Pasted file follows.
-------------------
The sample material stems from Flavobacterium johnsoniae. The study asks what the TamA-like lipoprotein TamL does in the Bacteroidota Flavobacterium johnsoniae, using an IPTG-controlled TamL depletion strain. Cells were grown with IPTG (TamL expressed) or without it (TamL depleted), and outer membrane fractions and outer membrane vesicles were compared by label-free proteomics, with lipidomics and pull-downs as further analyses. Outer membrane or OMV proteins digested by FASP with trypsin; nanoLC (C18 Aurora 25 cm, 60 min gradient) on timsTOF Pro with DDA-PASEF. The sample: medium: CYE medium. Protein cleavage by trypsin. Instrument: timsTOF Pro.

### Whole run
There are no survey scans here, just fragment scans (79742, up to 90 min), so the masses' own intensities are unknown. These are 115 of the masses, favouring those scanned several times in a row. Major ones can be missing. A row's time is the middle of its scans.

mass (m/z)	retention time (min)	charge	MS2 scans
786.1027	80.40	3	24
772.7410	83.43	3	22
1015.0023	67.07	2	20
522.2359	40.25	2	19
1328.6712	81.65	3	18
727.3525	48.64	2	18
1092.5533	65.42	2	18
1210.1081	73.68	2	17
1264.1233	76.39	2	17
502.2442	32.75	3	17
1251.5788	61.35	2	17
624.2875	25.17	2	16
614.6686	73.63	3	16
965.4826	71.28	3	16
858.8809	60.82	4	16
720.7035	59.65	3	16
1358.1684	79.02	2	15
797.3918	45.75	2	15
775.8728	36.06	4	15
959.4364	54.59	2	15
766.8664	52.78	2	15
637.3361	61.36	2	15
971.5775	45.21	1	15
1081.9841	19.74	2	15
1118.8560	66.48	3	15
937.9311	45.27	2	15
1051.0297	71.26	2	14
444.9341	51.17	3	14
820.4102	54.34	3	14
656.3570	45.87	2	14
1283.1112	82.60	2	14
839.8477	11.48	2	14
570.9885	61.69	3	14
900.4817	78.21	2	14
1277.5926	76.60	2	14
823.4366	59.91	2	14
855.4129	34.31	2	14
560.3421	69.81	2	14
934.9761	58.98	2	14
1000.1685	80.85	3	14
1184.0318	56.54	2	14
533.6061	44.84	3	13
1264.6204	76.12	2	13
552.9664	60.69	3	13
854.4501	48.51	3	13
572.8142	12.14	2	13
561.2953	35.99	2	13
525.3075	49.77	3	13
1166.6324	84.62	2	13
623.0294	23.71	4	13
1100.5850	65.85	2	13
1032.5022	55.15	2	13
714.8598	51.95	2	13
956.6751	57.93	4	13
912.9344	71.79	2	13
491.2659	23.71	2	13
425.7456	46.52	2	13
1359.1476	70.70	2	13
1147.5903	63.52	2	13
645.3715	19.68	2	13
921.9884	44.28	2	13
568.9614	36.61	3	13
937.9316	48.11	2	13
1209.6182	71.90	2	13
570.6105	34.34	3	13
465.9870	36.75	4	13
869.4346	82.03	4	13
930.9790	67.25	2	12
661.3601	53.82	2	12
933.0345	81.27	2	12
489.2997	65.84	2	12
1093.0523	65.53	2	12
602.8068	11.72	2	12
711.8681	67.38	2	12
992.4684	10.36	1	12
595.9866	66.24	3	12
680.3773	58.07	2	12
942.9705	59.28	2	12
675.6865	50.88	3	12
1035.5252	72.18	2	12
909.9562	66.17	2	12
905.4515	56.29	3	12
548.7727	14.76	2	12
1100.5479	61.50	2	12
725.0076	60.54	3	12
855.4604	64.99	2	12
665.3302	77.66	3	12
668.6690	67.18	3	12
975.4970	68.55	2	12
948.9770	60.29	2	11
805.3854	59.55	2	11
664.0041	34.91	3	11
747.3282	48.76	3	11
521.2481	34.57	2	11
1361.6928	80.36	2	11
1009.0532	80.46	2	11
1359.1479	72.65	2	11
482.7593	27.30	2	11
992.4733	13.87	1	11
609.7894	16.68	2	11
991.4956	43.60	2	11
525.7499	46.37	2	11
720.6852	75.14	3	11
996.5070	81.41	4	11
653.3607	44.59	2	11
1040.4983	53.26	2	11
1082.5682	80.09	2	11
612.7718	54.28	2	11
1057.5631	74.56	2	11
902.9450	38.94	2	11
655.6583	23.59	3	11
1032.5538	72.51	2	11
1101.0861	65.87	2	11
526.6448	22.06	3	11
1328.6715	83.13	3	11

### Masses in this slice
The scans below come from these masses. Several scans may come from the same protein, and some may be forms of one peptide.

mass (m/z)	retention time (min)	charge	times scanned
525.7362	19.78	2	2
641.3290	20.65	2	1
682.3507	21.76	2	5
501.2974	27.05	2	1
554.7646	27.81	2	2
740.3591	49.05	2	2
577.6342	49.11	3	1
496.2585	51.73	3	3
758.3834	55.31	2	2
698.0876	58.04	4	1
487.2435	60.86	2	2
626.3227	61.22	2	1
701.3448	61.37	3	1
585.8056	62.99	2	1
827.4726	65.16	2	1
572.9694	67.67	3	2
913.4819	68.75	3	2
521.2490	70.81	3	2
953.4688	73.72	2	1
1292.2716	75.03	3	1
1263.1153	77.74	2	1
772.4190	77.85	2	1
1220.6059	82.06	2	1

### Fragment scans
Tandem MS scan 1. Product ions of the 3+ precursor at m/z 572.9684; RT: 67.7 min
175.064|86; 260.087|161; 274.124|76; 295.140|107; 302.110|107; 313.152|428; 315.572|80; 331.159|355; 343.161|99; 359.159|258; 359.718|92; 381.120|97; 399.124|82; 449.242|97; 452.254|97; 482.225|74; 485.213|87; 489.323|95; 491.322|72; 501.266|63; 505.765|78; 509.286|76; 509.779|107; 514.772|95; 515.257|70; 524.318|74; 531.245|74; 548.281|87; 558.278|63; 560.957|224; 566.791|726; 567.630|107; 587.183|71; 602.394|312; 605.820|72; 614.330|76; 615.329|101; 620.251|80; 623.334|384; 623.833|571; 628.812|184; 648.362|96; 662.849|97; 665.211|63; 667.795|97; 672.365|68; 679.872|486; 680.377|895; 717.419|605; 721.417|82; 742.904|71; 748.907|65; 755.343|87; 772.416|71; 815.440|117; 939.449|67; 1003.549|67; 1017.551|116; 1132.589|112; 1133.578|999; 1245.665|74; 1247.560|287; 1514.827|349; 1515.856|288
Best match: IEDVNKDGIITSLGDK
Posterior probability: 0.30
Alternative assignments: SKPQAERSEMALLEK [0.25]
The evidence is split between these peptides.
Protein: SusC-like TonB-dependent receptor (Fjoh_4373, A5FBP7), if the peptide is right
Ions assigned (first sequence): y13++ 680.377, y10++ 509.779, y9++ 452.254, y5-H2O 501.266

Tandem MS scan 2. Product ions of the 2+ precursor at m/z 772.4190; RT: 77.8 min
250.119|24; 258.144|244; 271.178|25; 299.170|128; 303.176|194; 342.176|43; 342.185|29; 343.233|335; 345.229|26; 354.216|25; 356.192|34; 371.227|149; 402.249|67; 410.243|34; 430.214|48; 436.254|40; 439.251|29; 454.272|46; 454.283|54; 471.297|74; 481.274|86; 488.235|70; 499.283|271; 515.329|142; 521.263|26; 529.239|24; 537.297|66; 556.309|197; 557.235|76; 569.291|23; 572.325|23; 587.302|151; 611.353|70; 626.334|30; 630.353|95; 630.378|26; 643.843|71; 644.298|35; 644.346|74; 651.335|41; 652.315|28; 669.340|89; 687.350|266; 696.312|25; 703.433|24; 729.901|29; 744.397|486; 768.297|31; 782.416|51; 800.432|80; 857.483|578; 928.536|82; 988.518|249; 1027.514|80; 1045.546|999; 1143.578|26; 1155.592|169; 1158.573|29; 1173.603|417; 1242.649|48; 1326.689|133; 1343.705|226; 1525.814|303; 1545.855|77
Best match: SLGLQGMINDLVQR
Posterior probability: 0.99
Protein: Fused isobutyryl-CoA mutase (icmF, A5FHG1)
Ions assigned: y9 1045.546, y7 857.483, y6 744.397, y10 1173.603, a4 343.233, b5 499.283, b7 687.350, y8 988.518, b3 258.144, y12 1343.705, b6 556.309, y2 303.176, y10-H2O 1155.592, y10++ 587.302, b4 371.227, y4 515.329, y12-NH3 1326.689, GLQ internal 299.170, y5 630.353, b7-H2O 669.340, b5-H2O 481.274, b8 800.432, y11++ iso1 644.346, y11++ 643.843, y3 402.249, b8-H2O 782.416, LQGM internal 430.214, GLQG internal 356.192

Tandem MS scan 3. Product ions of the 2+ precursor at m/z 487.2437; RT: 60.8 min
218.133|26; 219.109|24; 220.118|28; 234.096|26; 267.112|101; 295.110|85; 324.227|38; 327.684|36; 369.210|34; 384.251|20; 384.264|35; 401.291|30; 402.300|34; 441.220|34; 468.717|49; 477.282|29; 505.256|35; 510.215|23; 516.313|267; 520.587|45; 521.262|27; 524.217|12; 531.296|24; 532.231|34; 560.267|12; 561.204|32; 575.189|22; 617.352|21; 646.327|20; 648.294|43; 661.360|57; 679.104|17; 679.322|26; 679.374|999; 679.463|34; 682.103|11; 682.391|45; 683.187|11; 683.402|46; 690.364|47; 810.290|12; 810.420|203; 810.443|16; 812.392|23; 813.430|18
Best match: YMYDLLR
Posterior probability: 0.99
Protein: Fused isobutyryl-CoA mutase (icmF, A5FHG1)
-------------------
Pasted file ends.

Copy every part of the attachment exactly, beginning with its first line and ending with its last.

The sample material stems from Flavobacterium johnsoniae. The study asks what the TamA-like lipoprotein TamL does in the Bacteroidota Flavobacterium johnsoniae, using an IPTG-controlled TamL depletion strain. Cells were grown with IPTG (TamL expressed) or without it (TamL depleted), and outer membrane fractions and outer membrane vesicles were compared by label-free proteomics, with lipidomics and pull-downs as further analyses. Outer membrane or OMV proteins digested by FASP with trypsin; nanoLC (C18 Aurora 25 cm, 60 min gradient) on timsTOF Pro with DDA-PASEF. The sample: medium: CYE medium. Protein cleavage by trypsin. Instrument: timsTOF Pro.

### Whole run
There are no survey scans here, just fragment scans (79742, up to 90 min), so the masses' own intensities are unknown. These are 115 of the masses, favouring those scanned several times in a row. Major ones can be missing. A row's time is the middle of its scans.

mass (m/z)	retention time (min)	charge	MS2 scans
786.1027	80.40	3	24
772.7410	83.43	3	22
1015.0023	67.07	2	20
522.2359	40.25	2	19
1328.6712	81.65	3	18
727.3525	48.64	2	18
1092.5533	65.42	2	18
1210.1081	73.68	2	17
1264.1233	76.39	2	17
502.2442	32.75	3	17
1251.5788	61.35	2	17
624.2875	25.17	2	16
614.6686	73.63	3	16
965.4826	71.28	3	16
858.8809	60.82	4	16
720.7035	59.65	3	16
1358.1684	79.02	2	15
797.3918	45.75	2	15
775.8728	36.06	4	15
959.4364	54.59	2	15
766.8664	52.78	2	15
637.3361	61.36	2	15
971.5775	45.21	1	15
1081.9841	19.74	2	15
1118.8560	66.48	3	15
937.9311	45.27	2	15
1051.0297	71.26	2	14
444.9341	51.17	3	14
820.4102	54.34	3	14
656.3570	45.87	2	14
1283.1112	82.60	2	14
839.8477	11.48	2	14
570.9885	61.69	3	14
900.4817	78.21	2	14
1277.5926	76.60	2	14
823.4366	59.91	2	14
855.4129	34.31	2	14
560.3421	69.81	2	14
934.9761	58.98	2	14
1000.1685	80.85	3	14
1184.0318	56.54	2	14
533.6061	44.84	3	13
1264.6204	76.12	2	13
552.9664	60.69	3	13
854.4501	48.51	3	13
572.8142	12.14	2	13
561.2953	35.99	2	13
525.3075	49.77	3	13
1166.6324	84.62	2	13
623.0294	23.71	4	13
1100.5850	65.85	2	13
1032.5022	55.15	2	13
714.8598	51.95	2	13
956.6751	57.93	4	13
912.9344	71.79	2	13
491.2659	23.71	2	13
425.7456	46.52	2	13
1359.1476	70.70	2	13
1147.5903	63.52	2	13
645.3715	19.68	2	13
921.9884	44.28	2	13
568.9614	36.61	3	13
937.9316	48.11	2	13
1209.6182	71.90	2	13
570.6105	34.34	3	13
465.9870	36.75	4	13
869.4346	82.03	4	13
930.9790	67.25	2	12
661.3601	53.82	2	12
933.0345	81.27	2	12
489.2997	65.84	2	12
1093.0523	65.53	2	12
602.8068	11.72	2	12
711.8681	67.38	2	12
992.4684	10.36	1	12
595.9866	66.24	3	12
680.3773	58.07	2	12
942.9705	59.28	2	12
675.6865	50.88	3	12
1035.5252	72.18	2	12
909.9562	66.17	2	12
905.4515	56.29	3	12
548.7727	14.76	2	12
1100.5479	61.50	2	12
725.0076	60.54	3	12
855.4604	64.99	2	12
665.3302	77.66	3	12
668.6690	67.18	3	12
975.4970	68.55	2	12
948.9770	60.29	2	11
805.3854	59.55	2	11
664.0041	34.91	3	11
747.3282	48.76	3	11
521.2481	34.57	2	11
1361.6928	80.36	2	11
1009.0532	80.46	2	11
1359.1479	72.65	2	11
482.7593	27.30	2	11
992.4733	13.87	1	11
609.7894	16.68	2	11
991.4956	43.60	2	11
525.7499	46.37	2	11
720.6852	75.14	3	11
996.5070	81.41	4	11
653.3607	44.59	2	11
1040.4983	53.26	2	11
1082.5682	80.09	2	11
612.7718	54.28	2	11
1057.5631	74.56	2	11
902.9450	38.94	2	11
655.6583	23.59	3	11
1032.5538	72.51	2	11
1101.0861	65.87	2	11
526.6448	22.06	3	11
1328.6715	83.13	3	11

### Masses in this slice
The scans below come from these masses. Several scans may come from the same protein, and some may be forms of one peptide.

mass (m/z)	retention time (min)	charge	times scanned
525.7362	19.78	2	2
641.3290	20.65	2	1
682.3507	21.76	2	5
501.2974	27.05	2	1
554.7646	27.81	2	2
740.3591	49.05	2	2
577.6342	49.11	3	1
496.2585	51.73	3	3
758.3834	55.31	2	2
698.0876	58.04	4	1
487.2435	60.86	2	2
626.3227	61.22	2	1
701.3448	61.37	3	1
585.8056	62.99	2	1
827.4726	65.16	2	1
572.9694	67.67	3	2
913.4819	68.75	3	2
521.2490	70.81	3	2
953.4688	73.72	2	1
1292.2716	75.03	3	1
1263.1153	77.74	2	1
772.4190	77.85	2	1
1220.6059	82.06	2	1

### Fragment scans
Tandem MS scan 1. Product ions of the 3+ precursor at m/z 572.9684; RT: 67.7 min
175.064|86; 260.087|161; 274.124|76; 295.140|107; 302.110|107; 313.152|428; 315.572|80; 331.159|355; 343.161|99; 359.159|258; 359.718|92; 381.120|97; 399.124|82; 449.242|97; 452.254|97; 482.225|74; 485.213|87; 489.323|95; 491.322|72; 501.266|63; 505.765|78; 509.286|76; 509.779|107; 514.772|95; 515.257|70; 524.318|74; 531.245|74; 548.281|87; 558.278|63; 560.957|224; 566.791|726; 567.630|107; 587.183|71; 602.394|312; 605.820|72; 614.330|76; 615.329|101; 620.251|80; 623.334|384; 623.833|571; 628.812|184; 648.362|96; 662.849|97; 665.211|63; 667.795|97; 672.365|68; 679.872|486; 680.377|895; 717.419|605; 721.417|82; 742.904|71; 748.907|65; 755.343|87; 772.416|71; 815.440|117; 939.449|67; 1003.549|67; 1017.551|116; 1132.589|112; 1133.578|999; 1245.665|74; 1247.560|287; 1514.827|349; 1515.856|288
Best match: IEDVNKDGIITSLGDK
Posterior probability: 0.30
Alternative assignments: SKPQAERSEMALLEK [0.25]
The evidence is split between these peptides.
Protein: SusC-like TonB-dependent receptor (Fjoh_4373, A5FBP7), if the peptide is right
Ions assigned (first sequence): y13++ 680.377, y10++ 509.779, y9++ 452.254, y5-H2O 501.266

Tandem MS scan 2. Product ions of the 2+ precursor at m/z 772.4190; RT: 77.8 min
250.119|24; 258.144|244; 271.178|25; 299.170|128; 303.176|194; 342.176|43; 342.185|29; 343.233|335; 345.229|26; 354.216|25; 356.192|34; 371.227|149; 402.249|67; 410.243|34; 430.214|48; 436.254|40; 439.251|29; 454.272|46; 454.283|54; 471.297|74; 481.274|86; 488.235|70; 499.283|271; 515.329|142; 521.263|26; 529.239|24; 537.297|66; 556.309|197; 557.235|76; 569.291|23; 572.325|23; 587.302|151; 611.353|70; 626.334|30; 630.353|95; 630.378|26; 643.843|71; 644.298|35; 644.346|74; 651.335|41; 652.315|28; 669.340|89; 687.350|266; 696.312|25; 703.433|24; 729.901|29; 744.397|486; 768.297|31; 782.416|51; 800.432|80; 857.483|578; 928.536|82; 988.518|249; 1027.514|80; 1045.546|999; 1143.578|26; 1155.592|169; 1158.573|29; 1173.603|417; 1242.649|48; 1326.689|133; 1343.705|226; 1525.814|303; 1545.855|77
Best match: SLGLQGMINDLVQR
Posterior probability: 0.99
Protein: Fused isobutyryl-CoA mutase (icmF, A5FHG1)
Ions assigned: y9 1045.546, y7 857.483, y6 744.397, y10 1173.603, a4 343.233, b5 499.283, b7 687.350, y8 988.518, b3 258.144, y12 1343.705, b6 556.309, y2 303.176, y10-H2O 1155.592, y10++ 587.302, b4 371.227, y4 515.329, y12-NH3 1326.689, GLQ internal 299.170, y5 630.353, b7-H2O 669.340, b5-H2O 481.274, b8 800.432, y11++ iso1 644.346, y11++ 643.843, y3 402.249, b8-H2O 782.416, LQGM internal 430.214, GLQG internal 356.192

Tandem MS scan 3. Product ions of the 2+ precursor at m/z 487.2437; RT: 60.8 min
218.133|26; 219.109|24; 220.118|28; 234.096|26; 267.112|101; 295.110|85; 324.227|38; 327.684|36; 369.210|34; 384.251|20; 384.264|35; 401.291|30; 402.300|34; 441.220|34; 468.717|49; 477.282|29; 505.256|35; 510.215|23; 516.313|267; 520.587|45; 521.262|27; 524.217|12; 531.296|24; 532.231|34; 560.267|12; 561.204|32; 575.189|22; 617.352|21; 646.327|20; 648.294|43; 661.360|57; 679.104|17; 679.322|26; 679.374|999; 679.463|34; 682.103|11; 682.391|45; 683.187|11; 683.402|46; 690.364|47; 810.290|12; 810.420|203; 810.443|16; 812.392|23; 813.430|18
Best match: YMYDLLR
Posterior probability: 0.99
Protein: Fused isobutyryl-CoA mutase (icmF, A5FHG1)